The Emperor of All Maladies is a magnificent, profoundly humane “biography” of cancer—from its first documented appearances thousands of years ago through the epic battles in the twentieth century to cure, control, and conquer it to a radical new understanding of its essence.  Physician, researcher, and award-winning science writer, Siddhartha Mukherjee examines cancer with a cellular biologist’s precision, a historian’s perspective, and a biographer’s passion.  The result is an astonishingly lucid and eloquent chronicle of a disease humans have lived with—and perished from—for more than five thousand years”

Tisch Library Call Number: RC275 .M85 2010
Location: Tisch Book Stacks

Room by Sarah Donoghue

In many ways, Jack is a typical 5-year-old. He likes to read books, watch TV, and play games with his Ma.  But Jack is different in a big way–he has lived his entire life in a single room, sharing the tiny space with only his mother and an unnerving nighttime visitor known as Old Nick.  For Jack, Room is the only world he knows, but for Ma, it is a prison in which she has tried to craft a normal life for her son.  When their insular world suddenly expands beyond the confines of their four walls, the consequences are piercing and extraordinary.  Despite its profoundly disturbing premise, Emma Donoghue’s Room is rife with moments of hope and beauty, and the dogged determination to live, even in the most desolate circumstances.  A stunning and original novel of survival in captivity, readers who enter Room will leave staggered, as though, like Jack, they are seeing the world for the very first time.”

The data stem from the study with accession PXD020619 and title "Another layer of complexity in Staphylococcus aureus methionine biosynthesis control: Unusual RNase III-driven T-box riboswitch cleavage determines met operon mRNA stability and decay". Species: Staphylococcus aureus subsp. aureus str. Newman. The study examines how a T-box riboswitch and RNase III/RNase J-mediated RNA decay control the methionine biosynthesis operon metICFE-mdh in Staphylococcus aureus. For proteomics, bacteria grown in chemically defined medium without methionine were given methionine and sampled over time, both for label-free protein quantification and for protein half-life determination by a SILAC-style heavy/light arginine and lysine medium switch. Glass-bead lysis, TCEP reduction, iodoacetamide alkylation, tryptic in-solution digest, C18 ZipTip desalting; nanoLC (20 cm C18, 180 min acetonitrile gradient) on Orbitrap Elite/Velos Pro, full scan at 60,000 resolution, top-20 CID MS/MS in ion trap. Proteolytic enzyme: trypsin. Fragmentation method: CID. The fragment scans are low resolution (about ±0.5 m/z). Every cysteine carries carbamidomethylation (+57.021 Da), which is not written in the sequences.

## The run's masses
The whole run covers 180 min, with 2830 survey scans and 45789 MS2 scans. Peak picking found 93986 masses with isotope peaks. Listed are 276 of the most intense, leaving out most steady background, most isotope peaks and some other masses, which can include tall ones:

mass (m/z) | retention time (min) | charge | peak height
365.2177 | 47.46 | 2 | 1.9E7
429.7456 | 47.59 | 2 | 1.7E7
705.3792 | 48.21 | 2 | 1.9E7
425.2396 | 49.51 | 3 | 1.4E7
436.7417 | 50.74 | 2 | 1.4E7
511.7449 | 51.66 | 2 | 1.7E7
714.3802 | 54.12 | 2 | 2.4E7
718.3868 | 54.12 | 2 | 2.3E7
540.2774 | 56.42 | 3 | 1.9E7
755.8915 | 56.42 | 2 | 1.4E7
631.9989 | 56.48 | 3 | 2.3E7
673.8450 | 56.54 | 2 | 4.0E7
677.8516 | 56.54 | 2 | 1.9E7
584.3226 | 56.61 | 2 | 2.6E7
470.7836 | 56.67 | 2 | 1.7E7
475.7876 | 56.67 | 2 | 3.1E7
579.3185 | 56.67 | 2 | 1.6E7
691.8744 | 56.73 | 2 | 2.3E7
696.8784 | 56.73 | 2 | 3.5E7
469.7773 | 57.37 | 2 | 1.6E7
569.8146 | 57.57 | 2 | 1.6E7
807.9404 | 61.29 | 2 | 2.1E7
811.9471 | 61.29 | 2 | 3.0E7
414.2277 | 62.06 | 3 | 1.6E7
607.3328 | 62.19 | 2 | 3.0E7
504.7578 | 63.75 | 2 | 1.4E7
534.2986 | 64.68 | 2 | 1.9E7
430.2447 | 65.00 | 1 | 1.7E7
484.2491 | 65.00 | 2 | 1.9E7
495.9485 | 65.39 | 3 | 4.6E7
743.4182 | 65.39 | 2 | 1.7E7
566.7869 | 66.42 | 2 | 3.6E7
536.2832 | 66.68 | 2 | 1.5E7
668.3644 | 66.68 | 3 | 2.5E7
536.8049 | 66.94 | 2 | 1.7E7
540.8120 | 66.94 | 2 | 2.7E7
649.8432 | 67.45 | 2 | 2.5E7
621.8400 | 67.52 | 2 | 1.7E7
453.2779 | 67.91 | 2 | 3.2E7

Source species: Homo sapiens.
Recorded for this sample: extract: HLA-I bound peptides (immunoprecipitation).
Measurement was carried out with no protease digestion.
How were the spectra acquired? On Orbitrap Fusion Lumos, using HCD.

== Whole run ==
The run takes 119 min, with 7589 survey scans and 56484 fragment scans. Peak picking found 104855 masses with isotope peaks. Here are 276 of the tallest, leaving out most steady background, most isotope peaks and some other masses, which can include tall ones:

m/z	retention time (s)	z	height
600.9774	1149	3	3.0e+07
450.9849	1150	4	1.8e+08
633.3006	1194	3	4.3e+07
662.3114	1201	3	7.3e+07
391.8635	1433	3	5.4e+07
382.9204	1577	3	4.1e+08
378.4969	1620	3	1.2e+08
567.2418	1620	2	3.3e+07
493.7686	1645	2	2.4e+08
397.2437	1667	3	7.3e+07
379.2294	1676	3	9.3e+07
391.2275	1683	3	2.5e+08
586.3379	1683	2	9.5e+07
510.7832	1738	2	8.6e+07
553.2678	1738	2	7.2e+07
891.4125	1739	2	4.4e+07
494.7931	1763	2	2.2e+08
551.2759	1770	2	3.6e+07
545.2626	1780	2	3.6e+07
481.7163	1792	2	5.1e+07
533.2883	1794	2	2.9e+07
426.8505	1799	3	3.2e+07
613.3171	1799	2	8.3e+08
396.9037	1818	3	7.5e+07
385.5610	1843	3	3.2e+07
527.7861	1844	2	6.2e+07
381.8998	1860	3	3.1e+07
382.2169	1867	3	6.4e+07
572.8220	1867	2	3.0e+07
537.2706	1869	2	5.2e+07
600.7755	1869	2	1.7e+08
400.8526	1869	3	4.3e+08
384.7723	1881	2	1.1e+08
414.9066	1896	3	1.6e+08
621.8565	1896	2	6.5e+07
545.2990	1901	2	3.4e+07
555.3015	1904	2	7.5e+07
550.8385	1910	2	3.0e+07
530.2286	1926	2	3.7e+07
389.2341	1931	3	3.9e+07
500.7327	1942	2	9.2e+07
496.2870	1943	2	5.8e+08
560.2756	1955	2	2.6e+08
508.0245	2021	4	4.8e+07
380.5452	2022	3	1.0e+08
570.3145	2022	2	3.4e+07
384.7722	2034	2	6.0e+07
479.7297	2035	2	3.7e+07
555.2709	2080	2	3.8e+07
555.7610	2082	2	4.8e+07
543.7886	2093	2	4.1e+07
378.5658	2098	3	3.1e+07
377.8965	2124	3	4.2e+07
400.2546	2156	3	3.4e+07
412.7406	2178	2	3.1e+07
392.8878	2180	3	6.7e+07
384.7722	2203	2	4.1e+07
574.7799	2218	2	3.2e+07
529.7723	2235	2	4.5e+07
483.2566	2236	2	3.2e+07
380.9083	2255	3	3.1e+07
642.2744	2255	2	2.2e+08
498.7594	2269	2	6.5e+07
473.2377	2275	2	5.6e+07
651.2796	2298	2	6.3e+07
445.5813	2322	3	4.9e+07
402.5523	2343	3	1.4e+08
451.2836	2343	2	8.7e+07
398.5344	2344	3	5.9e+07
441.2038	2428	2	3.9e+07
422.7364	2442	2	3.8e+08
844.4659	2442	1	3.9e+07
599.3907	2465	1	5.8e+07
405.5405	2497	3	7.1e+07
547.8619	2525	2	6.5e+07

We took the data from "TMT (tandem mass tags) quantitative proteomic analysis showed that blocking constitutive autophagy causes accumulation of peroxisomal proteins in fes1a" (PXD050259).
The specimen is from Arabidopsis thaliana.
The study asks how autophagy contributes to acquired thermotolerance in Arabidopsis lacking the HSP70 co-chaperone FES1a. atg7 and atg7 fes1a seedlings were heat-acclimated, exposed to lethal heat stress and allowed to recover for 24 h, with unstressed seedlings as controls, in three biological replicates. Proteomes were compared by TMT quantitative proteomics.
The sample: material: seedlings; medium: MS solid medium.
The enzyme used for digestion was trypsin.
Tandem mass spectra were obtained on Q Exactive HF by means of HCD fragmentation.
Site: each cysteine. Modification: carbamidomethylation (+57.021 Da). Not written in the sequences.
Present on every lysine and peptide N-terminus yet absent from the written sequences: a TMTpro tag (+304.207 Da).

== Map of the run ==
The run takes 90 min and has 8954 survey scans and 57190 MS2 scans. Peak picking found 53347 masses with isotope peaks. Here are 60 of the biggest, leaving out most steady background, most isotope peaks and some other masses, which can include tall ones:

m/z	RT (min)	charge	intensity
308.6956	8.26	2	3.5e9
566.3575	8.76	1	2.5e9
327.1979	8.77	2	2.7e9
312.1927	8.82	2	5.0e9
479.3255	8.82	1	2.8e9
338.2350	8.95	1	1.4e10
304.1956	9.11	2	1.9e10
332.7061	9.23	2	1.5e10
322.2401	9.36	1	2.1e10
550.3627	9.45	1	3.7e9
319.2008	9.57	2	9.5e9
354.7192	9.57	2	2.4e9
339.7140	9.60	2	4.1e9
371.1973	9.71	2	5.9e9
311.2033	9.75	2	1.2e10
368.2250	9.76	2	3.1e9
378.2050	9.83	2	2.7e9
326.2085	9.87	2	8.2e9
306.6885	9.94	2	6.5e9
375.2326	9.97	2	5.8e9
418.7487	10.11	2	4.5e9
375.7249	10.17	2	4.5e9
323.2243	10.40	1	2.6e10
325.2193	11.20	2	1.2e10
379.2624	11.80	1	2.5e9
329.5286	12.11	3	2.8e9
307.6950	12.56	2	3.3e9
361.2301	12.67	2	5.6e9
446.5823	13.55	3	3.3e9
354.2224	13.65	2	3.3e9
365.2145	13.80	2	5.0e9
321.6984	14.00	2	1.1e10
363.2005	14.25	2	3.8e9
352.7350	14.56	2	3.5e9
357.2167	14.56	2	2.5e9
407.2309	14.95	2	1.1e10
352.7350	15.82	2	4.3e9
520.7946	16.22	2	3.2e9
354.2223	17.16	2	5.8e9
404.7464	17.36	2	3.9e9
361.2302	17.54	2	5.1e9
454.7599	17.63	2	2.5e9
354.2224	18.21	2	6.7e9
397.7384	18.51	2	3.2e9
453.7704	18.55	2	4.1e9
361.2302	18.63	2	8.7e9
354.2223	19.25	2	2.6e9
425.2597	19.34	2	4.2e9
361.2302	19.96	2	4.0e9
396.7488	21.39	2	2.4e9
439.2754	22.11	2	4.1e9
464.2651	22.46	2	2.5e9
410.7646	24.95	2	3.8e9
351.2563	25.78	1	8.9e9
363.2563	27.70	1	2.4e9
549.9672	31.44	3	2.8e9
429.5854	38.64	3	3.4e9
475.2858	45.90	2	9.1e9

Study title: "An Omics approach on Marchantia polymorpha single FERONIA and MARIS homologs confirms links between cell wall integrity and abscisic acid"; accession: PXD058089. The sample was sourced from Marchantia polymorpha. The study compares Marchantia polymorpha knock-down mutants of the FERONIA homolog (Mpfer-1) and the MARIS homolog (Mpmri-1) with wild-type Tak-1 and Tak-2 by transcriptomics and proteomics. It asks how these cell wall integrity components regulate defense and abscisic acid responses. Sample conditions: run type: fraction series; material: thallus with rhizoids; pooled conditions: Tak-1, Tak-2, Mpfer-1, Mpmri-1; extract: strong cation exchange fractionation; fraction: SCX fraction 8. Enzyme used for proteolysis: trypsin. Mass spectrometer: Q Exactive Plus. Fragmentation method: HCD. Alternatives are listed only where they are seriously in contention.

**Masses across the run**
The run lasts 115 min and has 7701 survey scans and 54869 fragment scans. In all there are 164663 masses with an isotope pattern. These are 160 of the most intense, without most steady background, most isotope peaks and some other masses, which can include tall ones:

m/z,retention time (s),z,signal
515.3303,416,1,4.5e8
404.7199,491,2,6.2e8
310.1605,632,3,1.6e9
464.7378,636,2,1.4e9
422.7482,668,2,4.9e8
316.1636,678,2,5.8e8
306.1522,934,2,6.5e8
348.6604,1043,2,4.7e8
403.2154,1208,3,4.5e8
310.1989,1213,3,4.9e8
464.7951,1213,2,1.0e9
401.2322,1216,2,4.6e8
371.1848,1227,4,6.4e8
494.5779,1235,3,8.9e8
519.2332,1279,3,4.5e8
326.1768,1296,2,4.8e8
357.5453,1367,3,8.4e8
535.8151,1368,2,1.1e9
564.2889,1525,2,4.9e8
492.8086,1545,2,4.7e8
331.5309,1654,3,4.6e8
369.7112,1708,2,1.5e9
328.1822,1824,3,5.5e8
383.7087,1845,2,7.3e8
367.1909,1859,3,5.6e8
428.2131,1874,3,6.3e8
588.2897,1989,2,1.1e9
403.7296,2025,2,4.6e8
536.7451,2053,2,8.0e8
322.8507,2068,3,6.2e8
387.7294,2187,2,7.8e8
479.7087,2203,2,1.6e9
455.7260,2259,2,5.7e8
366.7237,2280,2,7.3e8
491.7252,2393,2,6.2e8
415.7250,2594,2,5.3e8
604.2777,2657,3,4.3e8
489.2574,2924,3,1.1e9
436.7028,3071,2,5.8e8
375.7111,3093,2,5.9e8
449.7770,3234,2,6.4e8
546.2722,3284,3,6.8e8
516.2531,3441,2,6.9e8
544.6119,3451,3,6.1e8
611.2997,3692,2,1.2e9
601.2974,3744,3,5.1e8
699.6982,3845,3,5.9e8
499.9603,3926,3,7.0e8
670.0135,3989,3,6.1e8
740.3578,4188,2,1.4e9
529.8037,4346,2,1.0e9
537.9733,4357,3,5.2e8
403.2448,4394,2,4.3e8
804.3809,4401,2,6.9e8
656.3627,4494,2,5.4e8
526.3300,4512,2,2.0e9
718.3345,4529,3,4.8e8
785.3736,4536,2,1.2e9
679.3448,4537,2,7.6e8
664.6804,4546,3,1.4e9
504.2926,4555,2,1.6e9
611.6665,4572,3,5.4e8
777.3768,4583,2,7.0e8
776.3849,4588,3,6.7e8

Tisch Library Call Number: PR6054.O547 R66 2010
Location: Tisch Library Book Stacks and Tisch Tower Cafe

Oryx and Crake by Margaret Atwood

“An unforgettable love story and a compelling vision of the future.  Snowman, known as Jimmy before mankind was overwhelmed by a plague, is struggling to survive in a world where he may be the last human, and mourning the loss of his best friend, Crake, and the beautiful and elusive Oryx whom they both loved.  In search of answers, Snowman embarks on a journey–with the help of the green-eyed Children of Crake–through the lush wilderness that was so recently a great city, until powerful corporations took mankind on an uncontrolled genetic engineering ride.  Margaret Atwood projects us into a near future that is both all too familiar and beyond our imagining.”

Tisch Library Call Number: PR9199.3.A8 O7 2003
Location: Tisch Book Stacks